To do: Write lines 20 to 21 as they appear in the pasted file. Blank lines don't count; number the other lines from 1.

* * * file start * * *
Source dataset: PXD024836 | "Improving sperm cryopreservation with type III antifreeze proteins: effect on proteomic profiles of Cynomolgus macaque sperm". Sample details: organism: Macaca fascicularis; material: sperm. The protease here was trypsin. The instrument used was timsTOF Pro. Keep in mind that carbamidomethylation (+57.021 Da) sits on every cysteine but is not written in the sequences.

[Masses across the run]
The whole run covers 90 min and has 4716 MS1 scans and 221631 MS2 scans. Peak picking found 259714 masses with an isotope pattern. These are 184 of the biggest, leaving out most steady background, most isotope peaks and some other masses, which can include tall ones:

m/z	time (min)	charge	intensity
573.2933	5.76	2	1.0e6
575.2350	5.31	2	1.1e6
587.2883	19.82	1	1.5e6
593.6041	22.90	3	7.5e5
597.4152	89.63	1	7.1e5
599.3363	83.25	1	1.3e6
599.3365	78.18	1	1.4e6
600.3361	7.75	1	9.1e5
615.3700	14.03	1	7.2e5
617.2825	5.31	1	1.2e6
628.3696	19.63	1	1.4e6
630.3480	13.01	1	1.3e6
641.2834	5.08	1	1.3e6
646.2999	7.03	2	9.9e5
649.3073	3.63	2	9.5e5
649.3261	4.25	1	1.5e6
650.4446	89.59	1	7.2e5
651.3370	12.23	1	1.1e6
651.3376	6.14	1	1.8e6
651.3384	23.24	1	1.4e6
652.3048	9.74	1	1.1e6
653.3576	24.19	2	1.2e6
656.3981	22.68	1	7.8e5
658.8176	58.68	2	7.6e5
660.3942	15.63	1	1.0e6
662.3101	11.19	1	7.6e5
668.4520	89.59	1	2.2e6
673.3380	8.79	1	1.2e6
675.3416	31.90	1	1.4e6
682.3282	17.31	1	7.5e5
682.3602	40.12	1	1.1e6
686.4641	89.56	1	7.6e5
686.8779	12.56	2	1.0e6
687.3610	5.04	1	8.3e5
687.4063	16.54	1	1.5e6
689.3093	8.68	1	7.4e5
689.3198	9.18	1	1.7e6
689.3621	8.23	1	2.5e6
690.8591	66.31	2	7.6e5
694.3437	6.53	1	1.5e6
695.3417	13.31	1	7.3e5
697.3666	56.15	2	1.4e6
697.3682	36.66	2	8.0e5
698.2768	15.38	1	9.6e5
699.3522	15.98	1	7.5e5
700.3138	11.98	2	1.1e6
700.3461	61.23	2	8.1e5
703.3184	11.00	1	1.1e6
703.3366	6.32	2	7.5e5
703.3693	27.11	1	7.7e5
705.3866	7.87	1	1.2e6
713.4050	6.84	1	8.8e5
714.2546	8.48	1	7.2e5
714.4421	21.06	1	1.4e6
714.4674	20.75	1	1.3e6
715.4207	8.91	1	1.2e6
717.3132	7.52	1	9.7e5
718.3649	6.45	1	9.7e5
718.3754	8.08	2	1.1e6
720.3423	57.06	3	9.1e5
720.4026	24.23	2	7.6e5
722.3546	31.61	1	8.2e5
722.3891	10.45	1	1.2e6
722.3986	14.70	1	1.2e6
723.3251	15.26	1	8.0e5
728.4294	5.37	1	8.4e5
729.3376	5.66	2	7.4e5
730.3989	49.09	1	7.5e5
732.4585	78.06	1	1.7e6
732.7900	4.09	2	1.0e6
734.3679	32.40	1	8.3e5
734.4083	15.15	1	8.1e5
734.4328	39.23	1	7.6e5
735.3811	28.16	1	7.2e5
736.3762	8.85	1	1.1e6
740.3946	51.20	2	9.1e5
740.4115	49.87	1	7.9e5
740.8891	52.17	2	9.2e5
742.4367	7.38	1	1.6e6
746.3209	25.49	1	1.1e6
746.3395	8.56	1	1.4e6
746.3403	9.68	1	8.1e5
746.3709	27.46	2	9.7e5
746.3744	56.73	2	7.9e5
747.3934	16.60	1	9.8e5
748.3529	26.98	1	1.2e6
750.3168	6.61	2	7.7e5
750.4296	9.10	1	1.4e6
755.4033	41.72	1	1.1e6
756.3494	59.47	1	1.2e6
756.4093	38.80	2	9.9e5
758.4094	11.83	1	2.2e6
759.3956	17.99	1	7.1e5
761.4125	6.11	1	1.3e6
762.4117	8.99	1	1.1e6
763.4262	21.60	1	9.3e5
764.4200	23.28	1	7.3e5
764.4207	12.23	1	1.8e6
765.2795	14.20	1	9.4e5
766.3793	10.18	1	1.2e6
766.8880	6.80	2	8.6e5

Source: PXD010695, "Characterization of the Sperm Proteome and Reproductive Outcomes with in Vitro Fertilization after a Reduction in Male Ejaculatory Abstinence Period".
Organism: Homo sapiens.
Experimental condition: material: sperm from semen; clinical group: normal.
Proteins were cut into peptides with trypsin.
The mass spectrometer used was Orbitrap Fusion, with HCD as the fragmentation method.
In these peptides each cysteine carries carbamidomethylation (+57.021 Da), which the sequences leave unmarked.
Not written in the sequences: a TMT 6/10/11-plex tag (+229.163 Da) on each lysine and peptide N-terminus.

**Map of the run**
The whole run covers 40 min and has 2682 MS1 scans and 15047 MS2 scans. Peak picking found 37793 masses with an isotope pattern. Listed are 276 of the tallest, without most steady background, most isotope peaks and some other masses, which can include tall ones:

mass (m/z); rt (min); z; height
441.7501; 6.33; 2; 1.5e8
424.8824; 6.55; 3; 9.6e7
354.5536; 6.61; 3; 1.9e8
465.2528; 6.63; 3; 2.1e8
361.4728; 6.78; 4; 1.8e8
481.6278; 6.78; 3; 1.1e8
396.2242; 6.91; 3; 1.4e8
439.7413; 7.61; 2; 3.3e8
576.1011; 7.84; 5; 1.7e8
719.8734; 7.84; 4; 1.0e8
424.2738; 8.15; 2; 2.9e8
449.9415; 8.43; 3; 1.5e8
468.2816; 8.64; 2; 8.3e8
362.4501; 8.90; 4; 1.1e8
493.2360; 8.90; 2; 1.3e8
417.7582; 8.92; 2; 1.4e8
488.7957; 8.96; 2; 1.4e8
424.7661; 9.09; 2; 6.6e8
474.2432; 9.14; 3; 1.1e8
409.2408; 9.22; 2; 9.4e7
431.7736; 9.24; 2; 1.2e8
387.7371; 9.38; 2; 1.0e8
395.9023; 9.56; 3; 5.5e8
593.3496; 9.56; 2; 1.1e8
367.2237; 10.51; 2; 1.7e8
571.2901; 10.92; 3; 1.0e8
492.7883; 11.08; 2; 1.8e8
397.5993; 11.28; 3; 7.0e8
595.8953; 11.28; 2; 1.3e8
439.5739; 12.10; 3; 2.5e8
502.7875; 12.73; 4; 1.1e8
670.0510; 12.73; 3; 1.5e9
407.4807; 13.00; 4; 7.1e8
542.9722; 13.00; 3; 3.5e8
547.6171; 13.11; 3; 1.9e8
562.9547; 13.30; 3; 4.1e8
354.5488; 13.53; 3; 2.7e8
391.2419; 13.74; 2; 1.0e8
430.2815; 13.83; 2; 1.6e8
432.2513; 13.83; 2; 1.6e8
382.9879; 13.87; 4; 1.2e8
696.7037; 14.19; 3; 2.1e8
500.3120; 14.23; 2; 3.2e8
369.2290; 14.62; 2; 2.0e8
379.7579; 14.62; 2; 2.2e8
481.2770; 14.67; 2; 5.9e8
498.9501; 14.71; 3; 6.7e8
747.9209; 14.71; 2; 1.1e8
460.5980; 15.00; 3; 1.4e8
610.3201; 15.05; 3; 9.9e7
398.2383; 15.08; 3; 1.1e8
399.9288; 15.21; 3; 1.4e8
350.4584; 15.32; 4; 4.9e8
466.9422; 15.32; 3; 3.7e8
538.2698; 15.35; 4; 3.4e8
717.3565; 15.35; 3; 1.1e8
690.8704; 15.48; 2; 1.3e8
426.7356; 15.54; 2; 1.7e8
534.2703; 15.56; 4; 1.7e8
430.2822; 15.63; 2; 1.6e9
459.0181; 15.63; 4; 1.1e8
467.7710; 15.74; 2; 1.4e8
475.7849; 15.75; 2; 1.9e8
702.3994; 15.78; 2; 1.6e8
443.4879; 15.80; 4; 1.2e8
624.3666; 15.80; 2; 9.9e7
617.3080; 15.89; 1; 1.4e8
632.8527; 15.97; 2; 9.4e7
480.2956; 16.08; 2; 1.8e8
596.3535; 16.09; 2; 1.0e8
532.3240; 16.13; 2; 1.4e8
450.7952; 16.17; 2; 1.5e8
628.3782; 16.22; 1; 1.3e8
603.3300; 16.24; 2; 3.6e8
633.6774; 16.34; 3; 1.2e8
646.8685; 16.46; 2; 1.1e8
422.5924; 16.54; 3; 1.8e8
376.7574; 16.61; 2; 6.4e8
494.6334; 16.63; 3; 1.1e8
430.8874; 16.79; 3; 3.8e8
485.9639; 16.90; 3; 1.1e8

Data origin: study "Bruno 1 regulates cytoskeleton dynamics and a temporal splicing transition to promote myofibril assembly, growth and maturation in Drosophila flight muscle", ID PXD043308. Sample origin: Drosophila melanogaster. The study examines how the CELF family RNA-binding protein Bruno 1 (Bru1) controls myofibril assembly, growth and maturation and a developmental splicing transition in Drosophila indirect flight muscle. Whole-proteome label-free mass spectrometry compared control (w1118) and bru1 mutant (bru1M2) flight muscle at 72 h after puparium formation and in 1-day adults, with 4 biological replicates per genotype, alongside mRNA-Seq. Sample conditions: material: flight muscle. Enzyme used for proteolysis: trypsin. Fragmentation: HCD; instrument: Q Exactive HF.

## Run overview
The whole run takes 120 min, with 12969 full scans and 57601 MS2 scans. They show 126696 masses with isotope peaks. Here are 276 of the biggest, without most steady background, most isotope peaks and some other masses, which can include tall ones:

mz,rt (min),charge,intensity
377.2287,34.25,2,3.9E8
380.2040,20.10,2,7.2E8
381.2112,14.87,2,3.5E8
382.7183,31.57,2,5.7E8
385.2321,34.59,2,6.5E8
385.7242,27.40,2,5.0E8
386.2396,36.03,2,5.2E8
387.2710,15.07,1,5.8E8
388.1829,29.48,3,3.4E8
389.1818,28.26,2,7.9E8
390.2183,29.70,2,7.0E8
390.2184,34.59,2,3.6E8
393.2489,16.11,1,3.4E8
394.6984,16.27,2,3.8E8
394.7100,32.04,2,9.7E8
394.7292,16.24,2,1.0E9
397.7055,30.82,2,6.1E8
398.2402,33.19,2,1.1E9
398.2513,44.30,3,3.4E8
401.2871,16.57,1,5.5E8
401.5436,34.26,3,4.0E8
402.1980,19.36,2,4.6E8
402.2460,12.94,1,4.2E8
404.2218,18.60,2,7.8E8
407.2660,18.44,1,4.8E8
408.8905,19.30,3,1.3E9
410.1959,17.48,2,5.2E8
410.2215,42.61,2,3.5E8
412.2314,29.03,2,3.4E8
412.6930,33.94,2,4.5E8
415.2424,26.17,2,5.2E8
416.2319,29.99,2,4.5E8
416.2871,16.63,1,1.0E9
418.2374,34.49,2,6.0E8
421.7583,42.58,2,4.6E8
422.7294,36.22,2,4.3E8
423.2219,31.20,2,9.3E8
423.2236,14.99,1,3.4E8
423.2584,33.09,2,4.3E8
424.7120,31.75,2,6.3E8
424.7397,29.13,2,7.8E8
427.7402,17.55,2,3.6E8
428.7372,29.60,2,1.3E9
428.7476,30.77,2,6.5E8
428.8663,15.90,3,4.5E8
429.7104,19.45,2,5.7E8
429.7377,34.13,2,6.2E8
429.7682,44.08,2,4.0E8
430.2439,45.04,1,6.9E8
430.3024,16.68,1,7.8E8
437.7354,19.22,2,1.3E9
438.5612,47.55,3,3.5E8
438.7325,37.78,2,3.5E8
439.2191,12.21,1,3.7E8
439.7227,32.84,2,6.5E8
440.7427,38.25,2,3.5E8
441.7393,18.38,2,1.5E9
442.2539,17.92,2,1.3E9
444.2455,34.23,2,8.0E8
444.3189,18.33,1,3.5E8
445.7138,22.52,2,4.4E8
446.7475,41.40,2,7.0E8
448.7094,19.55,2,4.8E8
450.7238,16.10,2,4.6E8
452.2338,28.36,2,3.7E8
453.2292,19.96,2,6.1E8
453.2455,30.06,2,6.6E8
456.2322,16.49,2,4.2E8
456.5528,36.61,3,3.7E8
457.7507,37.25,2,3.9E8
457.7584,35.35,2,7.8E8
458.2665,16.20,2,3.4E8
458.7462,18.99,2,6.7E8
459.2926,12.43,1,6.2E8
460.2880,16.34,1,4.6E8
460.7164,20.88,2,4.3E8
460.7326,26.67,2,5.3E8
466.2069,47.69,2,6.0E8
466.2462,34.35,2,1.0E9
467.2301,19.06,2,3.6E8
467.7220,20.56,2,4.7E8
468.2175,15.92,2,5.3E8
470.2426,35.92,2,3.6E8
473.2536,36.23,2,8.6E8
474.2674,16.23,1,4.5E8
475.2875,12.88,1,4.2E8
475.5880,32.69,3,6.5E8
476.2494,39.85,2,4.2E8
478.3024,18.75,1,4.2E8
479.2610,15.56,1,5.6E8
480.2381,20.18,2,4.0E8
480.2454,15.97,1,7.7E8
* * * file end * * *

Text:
649.3261	4.25	1	1.5e6
650.4446	89.59	1	7.2e5